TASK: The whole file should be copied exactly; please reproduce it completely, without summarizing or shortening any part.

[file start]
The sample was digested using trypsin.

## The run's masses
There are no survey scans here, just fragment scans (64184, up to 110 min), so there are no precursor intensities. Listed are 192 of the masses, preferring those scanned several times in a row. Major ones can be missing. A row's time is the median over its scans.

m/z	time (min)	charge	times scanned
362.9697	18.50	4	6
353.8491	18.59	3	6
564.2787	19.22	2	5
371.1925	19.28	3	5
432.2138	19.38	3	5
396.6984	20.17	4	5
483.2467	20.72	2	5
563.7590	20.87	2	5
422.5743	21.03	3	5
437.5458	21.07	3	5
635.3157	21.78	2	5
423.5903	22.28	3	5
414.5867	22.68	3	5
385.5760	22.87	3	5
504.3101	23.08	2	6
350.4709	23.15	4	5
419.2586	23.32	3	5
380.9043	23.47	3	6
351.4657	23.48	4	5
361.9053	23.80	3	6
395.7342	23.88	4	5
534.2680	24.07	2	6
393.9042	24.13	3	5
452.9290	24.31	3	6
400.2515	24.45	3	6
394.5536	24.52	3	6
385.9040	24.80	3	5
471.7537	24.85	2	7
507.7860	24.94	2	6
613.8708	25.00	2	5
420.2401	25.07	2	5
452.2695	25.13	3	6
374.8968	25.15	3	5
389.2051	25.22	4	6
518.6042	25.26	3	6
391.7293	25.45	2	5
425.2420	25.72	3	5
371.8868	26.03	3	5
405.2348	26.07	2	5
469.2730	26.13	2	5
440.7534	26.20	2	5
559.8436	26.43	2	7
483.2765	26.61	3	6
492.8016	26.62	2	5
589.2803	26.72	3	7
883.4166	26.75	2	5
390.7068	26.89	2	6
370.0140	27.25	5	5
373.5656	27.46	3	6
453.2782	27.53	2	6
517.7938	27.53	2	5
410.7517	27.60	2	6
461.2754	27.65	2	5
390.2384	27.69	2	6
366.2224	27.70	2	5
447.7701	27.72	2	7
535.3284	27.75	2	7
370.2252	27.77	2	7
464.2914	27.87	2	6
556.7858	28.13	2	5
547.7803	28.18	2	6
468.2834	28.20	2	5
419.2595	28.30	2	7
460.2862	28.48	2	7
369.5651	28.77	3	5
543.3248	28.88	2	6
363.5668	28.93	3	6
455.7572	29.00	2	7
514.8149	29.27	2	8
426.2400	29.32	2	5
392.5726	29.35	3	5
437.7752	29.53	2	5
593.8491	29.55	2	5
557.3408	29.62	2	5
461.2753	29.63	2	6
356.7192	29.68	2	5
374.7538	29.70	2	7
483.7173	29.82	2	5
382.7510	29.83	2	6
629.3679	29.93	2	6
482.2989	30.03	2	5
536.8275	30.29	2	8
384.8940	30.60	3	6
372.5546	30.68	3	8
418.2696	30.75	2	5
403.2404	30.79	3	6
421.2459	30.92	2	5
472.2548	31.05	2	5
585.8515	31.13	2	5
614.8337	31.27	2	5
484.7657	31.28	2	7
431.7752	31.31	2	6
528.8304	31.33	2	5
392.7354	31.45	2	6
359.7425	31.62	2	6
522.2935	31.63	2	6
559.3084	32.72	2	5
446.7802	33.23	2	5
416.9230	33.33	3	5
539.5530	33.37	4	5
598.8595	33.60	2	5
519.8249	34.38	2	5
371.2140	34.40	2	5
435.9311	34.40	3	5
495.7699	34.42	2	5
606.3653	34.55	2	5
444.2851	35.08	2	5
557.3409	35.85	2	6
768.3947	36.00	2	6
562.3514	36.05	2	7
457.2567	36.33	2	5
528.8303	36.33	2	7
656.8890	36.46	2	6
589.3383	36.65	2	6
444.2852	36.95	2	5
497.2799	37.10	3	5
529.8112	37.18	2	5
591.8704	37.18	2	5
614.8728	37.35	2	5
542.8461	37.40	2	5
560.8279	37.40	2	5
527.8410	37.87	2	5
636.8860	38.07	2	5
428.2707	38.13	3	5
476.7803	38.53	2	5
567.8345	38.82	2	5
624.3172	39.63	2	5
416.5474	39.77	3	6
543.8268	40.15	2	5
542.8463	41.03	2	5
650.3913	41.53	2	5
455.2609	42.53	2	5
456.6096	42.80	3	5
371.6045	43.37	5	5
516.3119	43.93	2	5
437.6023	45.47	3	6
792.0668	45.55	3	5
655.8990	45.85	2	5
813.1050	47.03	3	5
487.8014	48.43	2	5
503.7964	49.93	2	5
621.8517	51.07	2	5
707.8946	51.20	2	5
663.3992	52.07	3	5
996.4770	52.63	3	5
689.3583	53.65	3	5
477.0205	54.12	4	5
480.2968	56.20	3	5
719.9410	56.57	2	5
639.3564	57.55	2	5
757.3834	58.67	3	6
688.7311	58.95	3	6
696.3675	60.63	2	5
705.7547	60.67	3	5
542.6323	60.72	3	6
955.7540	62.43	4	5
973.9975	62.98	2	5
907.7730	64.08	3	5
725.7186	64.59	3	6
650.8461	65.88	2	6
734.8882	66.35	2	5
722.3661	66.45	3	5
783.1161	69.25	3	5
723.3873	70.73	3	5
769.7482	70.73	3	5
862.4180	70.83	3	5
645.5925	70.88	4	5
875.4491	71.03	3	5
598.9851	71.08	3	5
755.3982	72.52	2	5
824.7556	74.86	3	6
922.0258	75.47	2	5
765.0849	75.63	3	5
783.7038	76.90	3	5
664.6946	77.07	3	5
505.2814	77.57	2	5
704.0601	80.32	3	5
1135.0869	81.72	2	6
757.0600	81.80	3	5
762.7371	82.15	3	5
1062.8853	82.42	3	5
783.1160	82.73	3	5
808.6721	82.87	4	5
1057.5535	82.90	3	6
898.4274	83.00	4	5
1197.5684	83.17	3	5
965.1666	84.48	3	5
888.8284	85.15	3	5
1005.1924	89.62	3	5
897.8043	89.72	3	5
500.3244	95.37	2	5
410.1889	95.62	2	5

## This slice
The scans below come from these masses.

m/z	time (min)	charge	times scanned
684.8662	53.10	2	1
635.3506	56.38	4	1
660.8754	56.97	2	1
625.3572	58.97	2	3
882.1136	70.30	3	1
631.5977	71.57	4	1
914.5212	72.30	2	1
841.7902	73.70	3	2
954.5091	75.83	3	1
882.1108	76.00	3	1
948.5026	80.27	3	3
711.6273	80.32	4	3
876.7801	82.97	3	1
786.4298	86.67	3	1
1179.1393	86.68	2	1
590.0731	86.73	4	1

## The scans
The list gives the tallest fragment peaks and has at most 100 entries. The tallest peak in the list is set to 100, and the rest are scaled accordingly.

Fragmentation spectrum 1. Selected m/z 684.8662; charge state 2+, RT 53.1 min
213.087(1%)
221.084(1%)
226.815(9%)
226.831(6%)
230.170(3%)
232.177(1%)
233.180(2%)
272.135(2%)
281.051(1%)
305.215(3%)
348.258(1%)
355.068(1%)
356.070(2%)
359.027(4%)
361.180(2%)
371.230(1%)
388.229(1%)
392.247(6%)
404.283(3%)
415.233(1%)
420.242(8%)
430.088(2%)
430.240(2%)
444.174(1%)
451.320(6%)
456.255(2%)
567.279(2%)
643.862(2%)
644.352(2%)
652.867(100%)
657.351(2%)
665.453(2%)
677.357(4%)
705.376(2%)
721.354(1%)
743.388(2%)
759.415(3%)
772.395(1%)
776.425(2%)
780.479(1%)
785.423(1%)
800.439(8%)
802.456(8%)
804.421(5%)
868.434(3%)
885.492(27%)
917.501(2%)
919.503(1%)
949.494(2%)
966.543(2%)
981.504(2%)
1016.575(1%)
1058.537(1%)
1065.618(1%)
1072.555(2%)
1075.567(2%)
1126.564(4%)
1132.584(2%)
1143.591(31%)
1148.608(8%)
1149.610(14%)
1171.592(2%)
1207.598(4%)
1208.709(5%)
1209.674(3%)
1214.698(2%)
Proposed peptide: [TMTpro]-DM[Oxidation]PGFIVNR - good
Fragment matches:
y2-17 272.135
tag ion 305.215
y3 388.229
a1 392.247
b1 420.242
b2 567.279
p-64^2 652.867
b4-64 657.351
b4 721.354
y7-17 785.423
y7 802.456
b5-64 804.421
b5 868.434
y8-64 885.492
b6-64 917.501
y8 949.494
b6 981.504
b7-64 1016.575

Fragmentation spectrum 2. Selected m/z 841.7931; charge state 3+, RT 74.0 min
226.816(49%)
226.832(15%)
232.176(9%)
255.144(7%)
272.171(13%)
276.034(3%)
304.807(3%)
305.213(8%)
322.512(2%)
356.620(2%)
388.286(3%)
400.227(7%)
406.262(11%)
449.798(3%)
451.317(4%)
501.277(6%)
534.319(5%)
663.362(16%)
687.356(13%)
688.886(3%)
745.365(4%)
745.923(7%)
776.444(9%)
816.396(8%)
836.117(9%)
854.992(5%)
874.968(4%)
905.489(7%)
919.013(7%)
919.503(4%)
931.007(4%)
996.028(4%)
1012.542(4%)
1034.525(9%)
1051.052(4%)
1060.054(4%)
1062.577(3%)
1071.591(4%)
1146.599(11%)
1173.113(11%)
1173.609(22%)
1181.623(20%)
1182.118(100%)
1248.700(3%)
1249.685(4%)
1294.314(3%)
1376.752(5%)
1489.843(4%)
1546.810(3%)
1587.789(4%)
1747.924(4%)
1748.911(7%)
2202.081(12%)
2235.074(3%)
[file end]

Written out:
The sample was digested using trypsin.

## The run's masses
There are no survey scans here, just fragment scans (64184, up to 110 min), so there are no precursor intensities. Listed are 192 of the masses, preferring those scanned several times in a row. Major ones can be missing. A row's time is the median over its scans.

m/z	time (min)	charge	times scanned
362.9697	18.50	4	6
353.8491	18.59	3	6
564.2787	19.22	2	5
371.1925	19.28	3	5
432.2138	19.38	3	5
396.6984	20.17	4	5
483.2467	20.72	2	5
563.7590	20.87	2	5
422.5743	21.03	3	5
437.5458	21.07	3	5
635.3157	21.78	2	5
423.5903	22.28	3	5
414.5867	22.68	3	5
385.5760	22.87	3	5
504.3101	23.08	2	6
350.4709	23.15	4	5
419.2586	23.32	3	5
380.9043	23.47	3	6
351.4657	23.48	4	5
361.9053	23.80	3	6
395.7342	23.88	4	5
534.2680	24.07	2	6
393.9042	24.13	3	5
452.9290	24.31	3	6
400.2515	24.45	3	6
394.5536	24.52	3	6
385.9040	24.80	3	5
471.7537	24.85	2	7
507.7860	24.94	2	6
613.8708	25.00	2	5
420.2401	25.07	2	5
452.2695	25.13	3	6
374.8968	25.15	3	5
389.2051	25.22	4	6
518.6042	25.26	3	6
391.7293	25.45	2	5
425.2420	25.72	3	5
371.8868	26.03	3	5
405.2348	26.07	2	5
469.2730	26.13	2	5
440.7534	26.20	2	5
559.8436	26.43	2	7
483.2765	26.61	3	6
492.8016	26.62	2	5
589.2803	26.72	3	7
883.4166	26.75	2	5
390.7068	26.89	2	6
370.0140	27.25	5	5
373.5656	27.46	3	6
453.2782	27.53	2	6
517.7938	27.53	2	5
410.7517	27.60	2	6
461.2754	27.65	2	5
390.2384	27.69	2	6
366.2224	27.70	2	5
447.7701	27.72	2	7
535.3284	27.75	2	7
370.2252	27.77	2	7
464.2914	27.87	2	6
556.7858	28.13	2	5
547.7803	28.18	2	6
468.2834	28.20	2	5
419.2595	28.30	2	7
460.2862	28.48	2	7
369.5651	28.77	3	5
543.3248	28.88	2	6
363.5668	28.93	3	6
455.7572	29.00	2	7
514.8149	29.27	2	8
426.2400	29.32	2	5
392.5726	29.35	3	5
437.7752	29.53	2	5
593.8491	29.55	2	5
557.3408	29.62	2	5
461.2753	29.63	2	6
356.7192	29.68	2	5
374.7538	29.70	2	7
483.7173	29.82	2	5
382.7510	29.83	2	6
629.3679	29.93	2	6
482.2989	30.03	2	5
536.8275	30.29	2	8
384.8940	30.60	3	6
372.5546	30.68	3	8
418.2696	30.75	2	5
403.2404	30.79	3	6
421.2459	30.92	2	5
472.2548	31.05	2	5
585.8515	31.13	2	5
614.8337	31.27	2	5
484.7657	31.28	2	7
431.7752	31.31	2	6
528.8304	31.33	2	5
392.7354	31.45	2	6
359.7425	31.62	2	6
522.2935	31.63	2	6
559.3084	32.72	2	5
446.7802	33.23	2	5
416.9230	33.33	3	5
539.5530	33.37	4	5
598.8595	33.60	2	5
519.8249	34.38	2	5
371.2140	34.40	2	5
435.9311	34.40	3	5
495.7699	34.42	2	5
606.3653	34.55	2	5
444.2851	35.08	2	5
557.3409	35.85	2	6
768.3947	36.00	2	6
562.3514	36.05	2	7
457.2567	36.33	2	5
528.8303	36.33	2	7
656.8890	36.46	2	6
589.3383	36.65	2	6
444.2852	36.95	2	5
497.2799	37.10	3	5
529.8112	37.18	2	5
591.8704	37.18	2	5
614.8728	37.35	2	5
542.8461	37.40	2	5
560.8279	37.40	2	5
527.8410	37.87	2	5
636.8860	38.07	2	5
428.2707	38.13	3	5
476.7803	38.53	2	5
567.8345	38.82	2	5
624.3172	39.63	2	5
416.5474	39.77	3	6
543.8268	40.15	2	5
542.8463	41.03	2	5
650.3913	41.53	2	5
455.2609	42.53	2	5
456.6096	42.80	3	5
371.6045	43.37	5	5
516.3119	43.93	2	5
437.6023	45.47	3	6
792.0668	45.55	3	5
655.8990	45.85	2	5
813.1050	47.03	3	5
487.8014	48.43	2	5
503.7964	49.93	2	5
621.8517	51.07	2	5
707.8946	51.20	2	5
663.3992	52.07	3	5
996.4770	52.63	3	5
689.3583	53.65	3	5
477.0205	54.12	4	5
480.2968	56.20	3	5
719.9410	56.57	2	5
639.3564	57.55	2	5
757.3834	58.67	3	6
688.7311	58.95	3	6
696.3675	60.63	2	5
705.7547	60.67	3	5
542.6323	60.72	3	6
955.7540	62.43	4	5
973.9975	62.98	2	5
907.7730	64.08	3	5
725.7186	64.59	3	6
650.8461	65.88	2	6
734.8882	66.35	2	5
722.3661	66.45	3	5
783.1161	69.25	3	5
723.3873	70.73	3	5
769.7482	70.73	3	5
862.4180	70.83	3	5
645.5925	70.88	4	5
875.4491	71.03	3	5
598.9851	71.08	3	5
755.3982	72.52	2	5
824.7556	74.86	3	6
922.0258	75.47	2	5
765.0849	75.63	3	5
783.7038	76.90	3	5
664.6946	77.07	3	5
505.2814	77.57	2	5
704.0601	80.32	3	5
1135.0869	81.72	2	6
757.0600	81.80	3	5
762.7371	82.15	3	5
1062.8853	82.42	3	5
783.1160	82.73	3	5
808.6721	82.87	4	5
1057.5535	82.90	3	6
898.4274	83.00	4	5
1197.5684	83.17	3	5
965.1666	84.48	3	5
888.8284	85.15	3	5
1005.1924	89.62	3	5
897.8043	89.72	3	5
500.3244	95.37	2	5
410.1889	95.62	2	5

## This slice
The scans below come from these masses.

m/z	time (min)	charge	times scanned
684.8662	53.10	2	1
635.3506	56.38	4	1
660.8754	56.97	2	1
625.3572	58.97	2	3
882.1136	70.30	3	1
631.5977	71.57	4	1
914.5212	72.30	2	1
841.7902	73.70	3	2
954.5091	75.83	3	1
882.1108	76.00	3	1
948.5026	80.27	3	3
711.6273	80.32	4	3
876.7801	82.97	3	1
786.4298	86.67	3	1
1179.1393	86.68	2	1
590.0731	86.73	4	1

## The scans
The list gives the tallest fragment peaks and has at most 100 entries. The tallest peak in the list is set to 100, and the rest are scaled accordingly.

Fragmentation spectrum 1. Selected m/z 684.8662; charge state 2+, RT 53.1 min
213.087(1%)
221.084(1%)
226.815(9%)
226.831(6%)
230.170(3%)
232.177(1%)
233.180(2%)
272.135(2%)
281.051(1%)
305.215(3%)
348.258(1%)
355.068(1%)
356.070(2%)
359.027(4%)
361.180(2%)
371.230(1%)
388.229(1%)
392.247(6%)
404.283(3%)
415.233(1%)
420.242(8%)
430.088(2%)
430.240(2%)
444.174(1%)
451.320(6%)
456.255(2%)
567.279(2%)
643.862(2%)
644.352(2%)
652.867(100%)
657.351(2%)
665.453(2%)
677.357(4%)
705.376(2%)
721.354(1%)
743.388(2%)
759.415(3%)
772.395(1%)
776.425(2%)
780.479(1%)
785.423(1%)
800.439(8%)
802.456(8%)
804.421(5%)
868.434(3%)
885.492(27%)
917.501(2%)
919.503(1%)
949.494(2%)
966.543(2%)
981.504(2%)
1016.575(1%)
1058.537(1%)
1065.618(1%)
1072.555(2%)
1075.567(2%)
1126.564(4%)
1132.584(2%)
1143.591(31%)
1148.608(8%)
1149.610(14%)
1171.592(2%)
1207.598(4%)
1208.709(5%)
1209.674(3%)
1214.698(2%)
Proposed peptide: [TMTpro]-DM[Oxidation]PGFIVNR - good
Fragment matches:
y2-17 272.135
tag ion 305.215
y3 388.229
a1 392.247
b1 420.242
b2 567.279
p-64^2 652.867
b4-64 657.351
b4 721.354
y7-17 785.423
y7 802.456
b5-64 804.421
b5 868.434
y8-64 885.492
b6-64 917.501
y8 949.494
b6 981.504
b7-64 1016.575

Fragmentation spectrum 2. Selected m/z 841.7931; charge state 3+, RT 74.0 min
226.816(49%)
226.832(15%)
232.176(9%)
255.144(7%)
272.171(13%)
276.034(3%)
304.807(3%)
305.213(8%)
322.512(2%)
356.620(2%)
388.286(3%)
400.227(7%)
406.262(11%)
449.798(3%)
451.317(4%)
501.277(6%)
534.319(5%)
663.362(16%)
687.356(13%)
688.886(3%)
745.365(4%)
745.923(7%)
776.444(9%)
816.396(8%)
836.117(9%)
854.992(5%)
874.968(4%)
905.489(7%)
919.013(7%)
919.503(4%)
931.007(4%)
996.028(4%)
1012.542(4%)
1034.525(9%)
1051.052(4%)
1060.054(4%)
1062.577(3%)
1071.591(4%)
1146.599(11%)
1173.113(11%)
1173.609(22%)
1181.623(20%)
1182.118(100%)
1248.700(3%)
1249.685(4%)
1294.314(3%)
1376.752(5%)
1489.843(4%)
1546.810(3%)
1587.789(4%)
1747.924(4%)
1748.911(7%)
2202.081(12%)
2235.074(3%)